HEALTH FOCUS: What You Must Know About Joint Pain (Osteoarthritis)
August 12, 2012
Osteoarthritis is a degenerative joint disease that affects scores across the globe. The breakdown of cartilage that covers joints causes bones to become exposed; this is followed by bone-to-bone contact that results in severe pain. The joint degeneration also may cause the joint to be become misshapen, which leads to limited range of motion and more pain. While things like age, gender and heredity play a role in developing osteoarthritis, health gurus as noted by healthline.com recommend a number of useful ways that could help stave off developing this painful disease.
Eat Onions and Garlic
A 2010 study out of King’s College London found that daily sulfides, the compounds found in garlic, onions and leeks, known as alliums, actually inhibited the enzymes that cause joints to degenerate. The study looked at more than 500 sets of female twins, and while the study was limited, those that ate the highest amount of these specific alliums had the lowest incidence of osteoarthritis.
Take Non-Citrus Fruits
Fruits such as berries, apples, plums and peaches contain antioxidants that decrease inflammation. Those who eat these types of fruits frequently were found in a recent English study to have less development of osteoarthritis than those who didn’t. Berries especially are major nutritional powerhouses, plus they’re low-calorie and high in fiber. Add some to your morning cereal or start your day with a berry-filled smoothie
Ginger has long been touted as a remedy for many things included morning sickness and nausea, migraines and irritated skin. But recent research from the University of Georgia found that it alleviated muscle pain for up to 24 hours after intense exercise. It also reduced joint inflammation. Enjoy ginger tea, shave some ginger into your favorite stir fry recipe, try a ginger supplement or even try a hot ginger compress on sore joints for an all-natural way to curb osteoarthritis.
Exercise is a key part of both osteoarthritis prevention and symptom alleviation, as it keeps joints healthier.
Low impact options such as swimming, yoga and walking are effective at getting your heart rate up without putting further strain on joints. Strength training is also important as it increases muscle and bone health.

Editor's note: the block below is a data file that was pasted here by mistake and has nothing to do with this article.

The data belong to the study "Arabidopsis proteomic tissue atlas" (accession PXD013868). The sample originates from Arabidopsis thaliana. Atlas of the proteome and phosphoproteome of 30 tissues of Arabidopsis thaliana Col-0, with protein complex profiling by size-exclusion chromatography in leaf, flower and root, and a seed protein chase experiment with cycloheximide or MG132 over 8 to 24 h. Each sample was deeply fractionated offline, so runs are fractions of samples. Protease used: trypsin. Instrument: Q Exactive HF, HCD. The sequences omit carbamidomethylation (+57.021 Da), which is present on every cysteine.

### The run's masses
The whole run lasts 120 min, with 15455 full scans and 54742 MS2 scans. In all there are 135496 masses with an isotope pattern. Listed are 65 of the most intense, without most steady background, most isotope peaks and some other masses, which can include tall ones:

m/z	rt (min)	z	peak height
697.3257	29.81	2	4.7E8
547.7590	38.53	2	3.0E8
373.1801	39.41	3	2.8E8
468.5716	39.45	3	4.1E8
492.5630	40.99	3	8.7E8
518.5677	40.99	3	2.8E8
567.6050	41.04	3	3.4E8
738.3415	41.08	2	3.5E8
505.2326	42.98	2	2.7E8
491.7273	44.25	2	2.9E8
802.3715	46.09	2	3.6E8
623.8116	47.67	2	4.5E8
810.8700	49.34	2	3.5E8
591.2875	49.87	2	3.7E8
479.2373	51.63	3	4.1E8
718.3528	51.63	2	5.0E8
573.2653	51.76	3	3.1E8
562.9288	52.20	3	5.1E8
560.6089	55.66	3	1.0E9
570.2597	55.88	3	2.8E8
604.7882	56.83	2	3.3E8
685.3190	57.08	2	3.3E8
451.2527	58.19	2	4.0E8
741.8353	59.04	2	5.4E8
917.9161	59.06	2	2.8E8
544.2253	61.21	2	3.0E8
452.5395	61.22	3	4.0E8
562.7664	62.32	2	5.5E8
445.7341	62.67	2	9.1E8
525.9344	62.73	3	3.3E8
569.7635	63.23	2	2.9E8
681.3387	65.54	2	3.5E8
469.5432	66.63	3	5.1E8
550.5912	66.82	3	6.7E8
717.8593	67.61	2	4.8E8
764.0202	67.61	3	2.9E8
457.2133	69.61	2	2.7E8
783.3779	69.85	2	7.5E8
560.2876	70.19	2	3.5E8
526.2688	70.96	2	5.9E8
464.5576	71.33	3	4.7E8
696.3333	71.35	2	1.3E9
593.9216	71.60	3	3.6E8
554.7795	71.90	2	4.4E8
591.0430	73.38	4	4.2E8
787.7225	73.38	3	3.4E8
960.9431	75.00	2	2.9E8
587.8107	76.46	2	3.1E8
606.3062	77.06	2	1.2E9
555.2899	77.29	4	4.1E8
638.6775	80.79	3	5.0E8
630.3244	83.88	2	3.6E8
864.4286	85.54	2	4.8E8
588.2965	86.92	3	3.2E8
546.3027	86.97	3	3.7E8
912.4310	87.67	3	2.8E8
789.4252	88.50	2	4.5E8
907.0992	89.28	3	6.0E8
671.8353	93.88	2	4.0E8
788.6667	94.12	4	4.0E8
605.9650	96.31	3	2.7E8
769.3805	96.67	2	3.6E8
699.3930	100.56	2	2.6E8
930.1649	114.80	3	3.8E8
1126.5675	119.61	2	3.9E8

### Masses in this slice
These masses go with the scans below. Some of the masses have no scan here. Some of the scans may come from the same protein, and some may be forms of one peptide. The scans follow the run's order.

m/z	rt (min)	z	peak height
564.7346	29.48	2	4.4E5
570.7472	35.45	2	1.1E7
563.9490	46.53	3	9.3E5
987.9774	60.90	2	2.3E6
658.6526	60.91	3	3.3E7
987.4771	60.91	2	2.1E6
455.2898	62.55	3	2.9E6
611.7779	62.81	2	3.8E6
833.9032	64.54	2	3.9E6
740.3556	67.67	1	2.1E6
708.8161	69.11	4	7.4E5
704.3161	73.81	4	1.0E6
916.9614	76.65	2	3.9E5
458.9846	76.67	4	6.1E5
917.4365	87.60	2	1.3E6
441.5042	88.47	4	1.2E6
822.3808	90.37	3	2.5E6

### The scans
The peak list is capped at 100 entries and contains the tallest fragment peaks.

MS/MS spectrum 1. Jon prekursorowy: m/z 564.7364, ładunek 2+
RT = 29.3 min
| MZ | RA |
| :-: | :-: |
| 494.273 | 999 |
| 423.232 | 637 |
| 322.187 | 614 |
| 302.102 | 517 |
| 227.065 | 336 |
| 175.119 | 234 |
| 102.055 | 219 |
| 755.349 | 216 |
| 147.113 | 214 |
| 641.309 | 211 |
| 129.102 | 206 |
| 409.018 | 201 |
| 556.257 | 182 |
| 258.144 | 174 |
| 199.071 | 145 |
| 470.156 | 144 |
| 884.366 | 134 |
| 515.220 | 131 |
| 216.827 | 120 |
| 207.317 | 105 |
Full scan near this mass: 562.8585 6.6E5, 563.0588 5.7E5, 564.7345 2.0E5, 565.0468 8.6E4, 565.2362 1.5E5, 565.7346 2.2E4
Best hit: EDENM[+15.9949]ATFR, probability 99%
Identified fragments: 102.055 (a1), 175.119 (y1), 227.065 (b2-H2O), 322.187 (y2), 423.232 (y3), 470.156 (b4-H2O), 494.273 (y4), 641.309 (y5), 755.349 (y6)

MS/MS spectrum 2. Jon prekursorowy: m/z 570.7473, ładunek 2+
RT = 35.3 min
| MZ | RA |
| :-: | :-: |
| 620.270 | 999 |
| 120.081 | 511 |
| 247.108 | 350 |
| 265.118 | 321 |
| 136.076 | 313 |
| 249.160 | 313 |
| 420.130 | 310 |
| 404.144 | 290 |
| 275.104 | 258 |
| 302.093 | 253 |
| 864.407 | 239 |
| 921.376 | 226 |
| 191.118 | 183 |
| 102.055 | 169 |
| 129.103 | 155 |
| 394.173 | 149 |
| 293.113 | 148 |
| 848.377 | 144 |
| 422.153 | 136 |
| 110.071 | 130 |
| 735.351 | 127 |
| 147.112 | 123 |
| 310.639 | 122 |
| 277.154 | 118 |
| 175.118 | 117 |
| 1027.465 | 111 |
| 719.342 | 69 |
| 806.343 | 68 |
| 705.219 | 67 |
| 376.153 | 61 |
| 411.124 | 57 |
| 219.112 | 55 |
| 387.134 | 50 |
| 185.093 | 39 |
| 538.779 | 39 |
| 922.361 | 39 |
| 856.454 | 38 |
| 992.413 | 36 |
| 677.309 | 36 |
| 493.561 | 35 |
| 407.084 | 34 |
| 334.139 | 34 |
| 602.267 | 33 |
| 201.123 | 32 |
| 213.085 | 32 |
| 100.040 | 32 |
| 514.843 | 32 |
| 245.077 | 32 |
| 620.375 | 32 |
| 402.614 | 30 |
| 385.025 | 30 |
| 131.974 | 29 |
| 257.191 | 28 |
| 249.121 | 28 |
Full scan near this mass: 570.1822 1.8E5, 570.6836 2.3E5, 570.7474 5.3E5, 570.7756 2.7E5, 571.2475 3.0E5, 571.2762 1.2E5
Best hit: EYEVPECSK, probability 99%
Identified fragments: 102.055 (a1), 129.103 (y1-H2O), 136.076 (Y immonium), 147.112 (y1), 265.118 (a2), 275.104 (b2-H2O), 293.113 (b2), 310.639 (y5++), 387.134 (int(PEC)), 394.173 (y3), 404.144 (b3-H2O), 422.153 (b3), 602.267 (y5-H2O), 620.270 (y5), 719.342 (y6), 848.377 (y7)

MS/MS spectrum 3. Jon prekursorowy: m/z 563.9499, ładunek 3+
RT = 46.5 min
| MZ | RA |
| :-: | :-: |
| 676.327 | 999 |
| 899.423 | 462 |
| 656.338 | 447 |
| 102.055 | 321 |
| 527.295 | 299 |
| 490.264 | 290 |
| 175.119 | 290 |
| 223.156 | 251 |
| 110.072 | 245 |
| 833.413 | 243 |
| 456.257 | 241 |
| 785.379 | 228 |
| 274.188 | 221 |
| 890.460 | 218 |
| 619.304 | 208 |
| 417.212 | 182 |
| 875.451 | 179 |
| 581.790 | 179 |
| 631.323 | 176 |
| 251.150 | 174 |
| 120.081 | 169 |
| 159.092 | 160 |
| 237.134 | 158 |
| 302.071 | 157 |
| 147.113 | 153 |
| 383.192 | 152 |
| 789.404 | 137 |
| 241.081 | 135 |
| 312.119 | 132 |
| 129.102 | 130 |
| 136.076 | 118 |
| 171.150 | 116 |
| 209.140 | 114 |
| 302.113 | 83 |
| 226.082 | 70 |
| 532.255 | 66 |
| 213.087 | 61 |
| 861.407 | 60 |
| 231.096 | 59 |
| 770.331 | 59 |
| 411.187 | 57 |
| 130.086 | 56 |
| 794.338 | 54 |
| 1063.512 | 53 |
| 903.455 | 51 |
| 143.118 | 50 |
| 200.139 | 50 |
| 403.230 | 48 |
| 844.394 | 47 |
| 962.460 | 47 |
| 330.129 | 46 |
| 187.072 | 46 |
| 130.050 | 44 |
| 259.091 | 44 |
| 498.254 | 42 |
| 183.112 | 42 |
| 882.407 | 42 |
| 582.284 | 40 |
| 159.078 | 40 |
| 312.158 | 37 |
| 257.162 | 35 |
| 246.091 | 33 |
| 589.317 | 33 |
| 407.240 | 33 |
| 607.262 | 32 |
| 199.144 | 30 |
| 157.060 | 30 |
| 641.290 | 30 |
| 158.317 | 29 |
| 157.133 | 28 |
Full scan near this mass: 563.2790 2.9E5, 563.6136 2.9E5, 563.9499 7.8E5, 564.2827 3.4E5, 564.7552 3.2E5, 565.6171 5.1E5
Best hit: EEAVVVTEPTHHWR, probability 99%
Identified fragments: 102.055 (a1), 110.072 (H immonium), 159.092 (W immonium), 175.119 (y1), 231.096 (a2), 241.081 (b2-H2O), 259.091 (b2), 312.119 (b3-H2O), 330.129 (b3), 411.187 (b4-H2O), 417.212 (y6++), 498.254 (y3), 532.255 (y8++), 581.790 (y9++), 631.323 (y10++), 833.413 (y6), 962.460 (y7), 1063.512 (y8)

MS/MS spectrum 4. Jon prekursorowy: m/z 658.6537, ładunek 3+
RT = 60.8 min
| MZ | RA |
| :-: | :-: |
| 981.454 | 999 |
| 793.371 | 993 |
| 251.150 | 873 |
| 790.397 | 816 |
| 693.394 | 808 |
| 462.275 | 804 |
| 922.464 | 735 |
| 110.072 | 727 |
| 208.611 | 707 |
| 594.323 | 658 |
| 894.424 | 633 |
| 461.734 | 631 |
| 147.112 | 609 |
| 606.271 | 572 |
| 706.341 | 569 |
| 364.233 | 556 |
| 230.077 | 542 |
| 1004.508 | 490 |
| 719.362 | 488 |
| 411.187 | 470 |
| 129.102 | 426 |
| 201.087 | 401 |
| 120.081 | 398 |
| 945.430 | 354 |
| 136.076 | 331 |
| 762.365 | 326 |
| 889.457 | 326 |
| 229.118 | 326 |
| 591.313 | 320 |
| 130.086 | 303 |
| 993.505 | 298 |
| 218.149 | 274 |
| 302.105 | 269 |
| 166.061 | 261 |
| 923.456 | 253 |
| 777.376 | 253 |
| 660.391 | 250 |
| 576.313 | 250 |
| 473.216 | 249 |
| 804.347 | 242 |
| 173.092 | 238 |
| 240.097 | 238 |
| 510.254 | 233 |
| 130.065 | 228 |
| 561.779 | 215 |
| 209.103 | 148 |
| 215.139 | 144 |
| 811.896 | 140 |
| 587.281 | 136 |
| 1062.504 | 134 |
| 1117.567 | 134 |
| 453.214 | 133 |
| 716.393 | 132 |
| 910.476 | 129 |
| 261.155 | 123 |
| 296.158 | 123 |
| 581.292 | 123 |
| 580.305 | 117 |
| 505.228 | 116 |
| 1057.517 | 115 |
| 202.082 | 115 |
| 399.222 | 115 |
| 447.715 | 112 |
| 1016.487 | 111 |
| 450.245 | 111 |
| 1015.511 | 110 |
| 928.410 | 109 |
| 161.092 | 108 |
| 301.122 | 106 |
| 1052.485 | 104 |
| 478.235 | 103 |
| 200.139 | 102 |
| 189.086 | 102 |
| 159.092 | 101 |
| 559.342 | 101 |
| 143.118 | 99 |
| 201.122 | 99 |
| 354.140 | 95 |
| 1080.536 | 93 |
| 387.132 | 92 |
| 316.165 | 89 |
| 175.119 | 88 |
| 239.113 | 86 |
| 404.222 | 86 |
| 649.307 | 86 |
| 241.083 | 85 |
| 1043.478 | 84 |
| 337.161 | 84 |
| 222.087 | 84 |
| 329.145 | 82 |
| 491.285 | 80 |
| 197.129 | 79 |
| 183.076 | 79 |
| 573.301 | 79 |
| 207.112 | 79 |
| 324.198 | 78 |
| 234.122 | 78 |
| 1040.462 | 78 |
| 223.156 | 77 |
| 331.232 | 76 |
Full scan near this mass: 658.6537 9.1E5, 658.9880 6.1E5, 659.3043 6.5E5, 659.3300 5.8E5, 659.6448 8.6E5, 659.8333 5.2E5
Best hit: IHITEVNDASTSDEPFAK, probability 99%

A high body mass index, especially one high enough to be considered obese, is associated with a greater incidence of osteoarthritis, particularly in the hips and knees. There is considerable extra strain on the joints and cartilage that occurs by carrying around a lot of excess pounds. Losing weight will lessen painful symptoms.
Stand Up Straight
Do you slouch at your desk all day looking into a computer screen? You may be setting yourself up for osteoarthritis later on. Good posture alleviates stress on many important joints; so it’s important to maintain the two natural curves of your spine whether sitting or standing. The two natural curves are the concave curves between the base of your head and your shoulders, and the one from your upper back to the base of your spine.
Curb Repetitive Motion
While it’s important to be active, people that do the same motions over and over, whether it is at work or during their favorite sport, are at increased risk of developing osteoarthritis. Ballet dancers and professional athletes are at particular risk, but those working construction jobs are also at risk because they do the same motions over and over. This can also occur with activities such as golf and tennis, so make sure you change up your routine and vary your movements as much as you can, and always practice proper form.
Relax and Meditate
Stress in general is bad for your body. It can lead to lack of sleep, then in turn depression, all of which takes a toll on your body.
Relaxation techniques such as meditation can help reduce levels of stress and in turn help your overall health.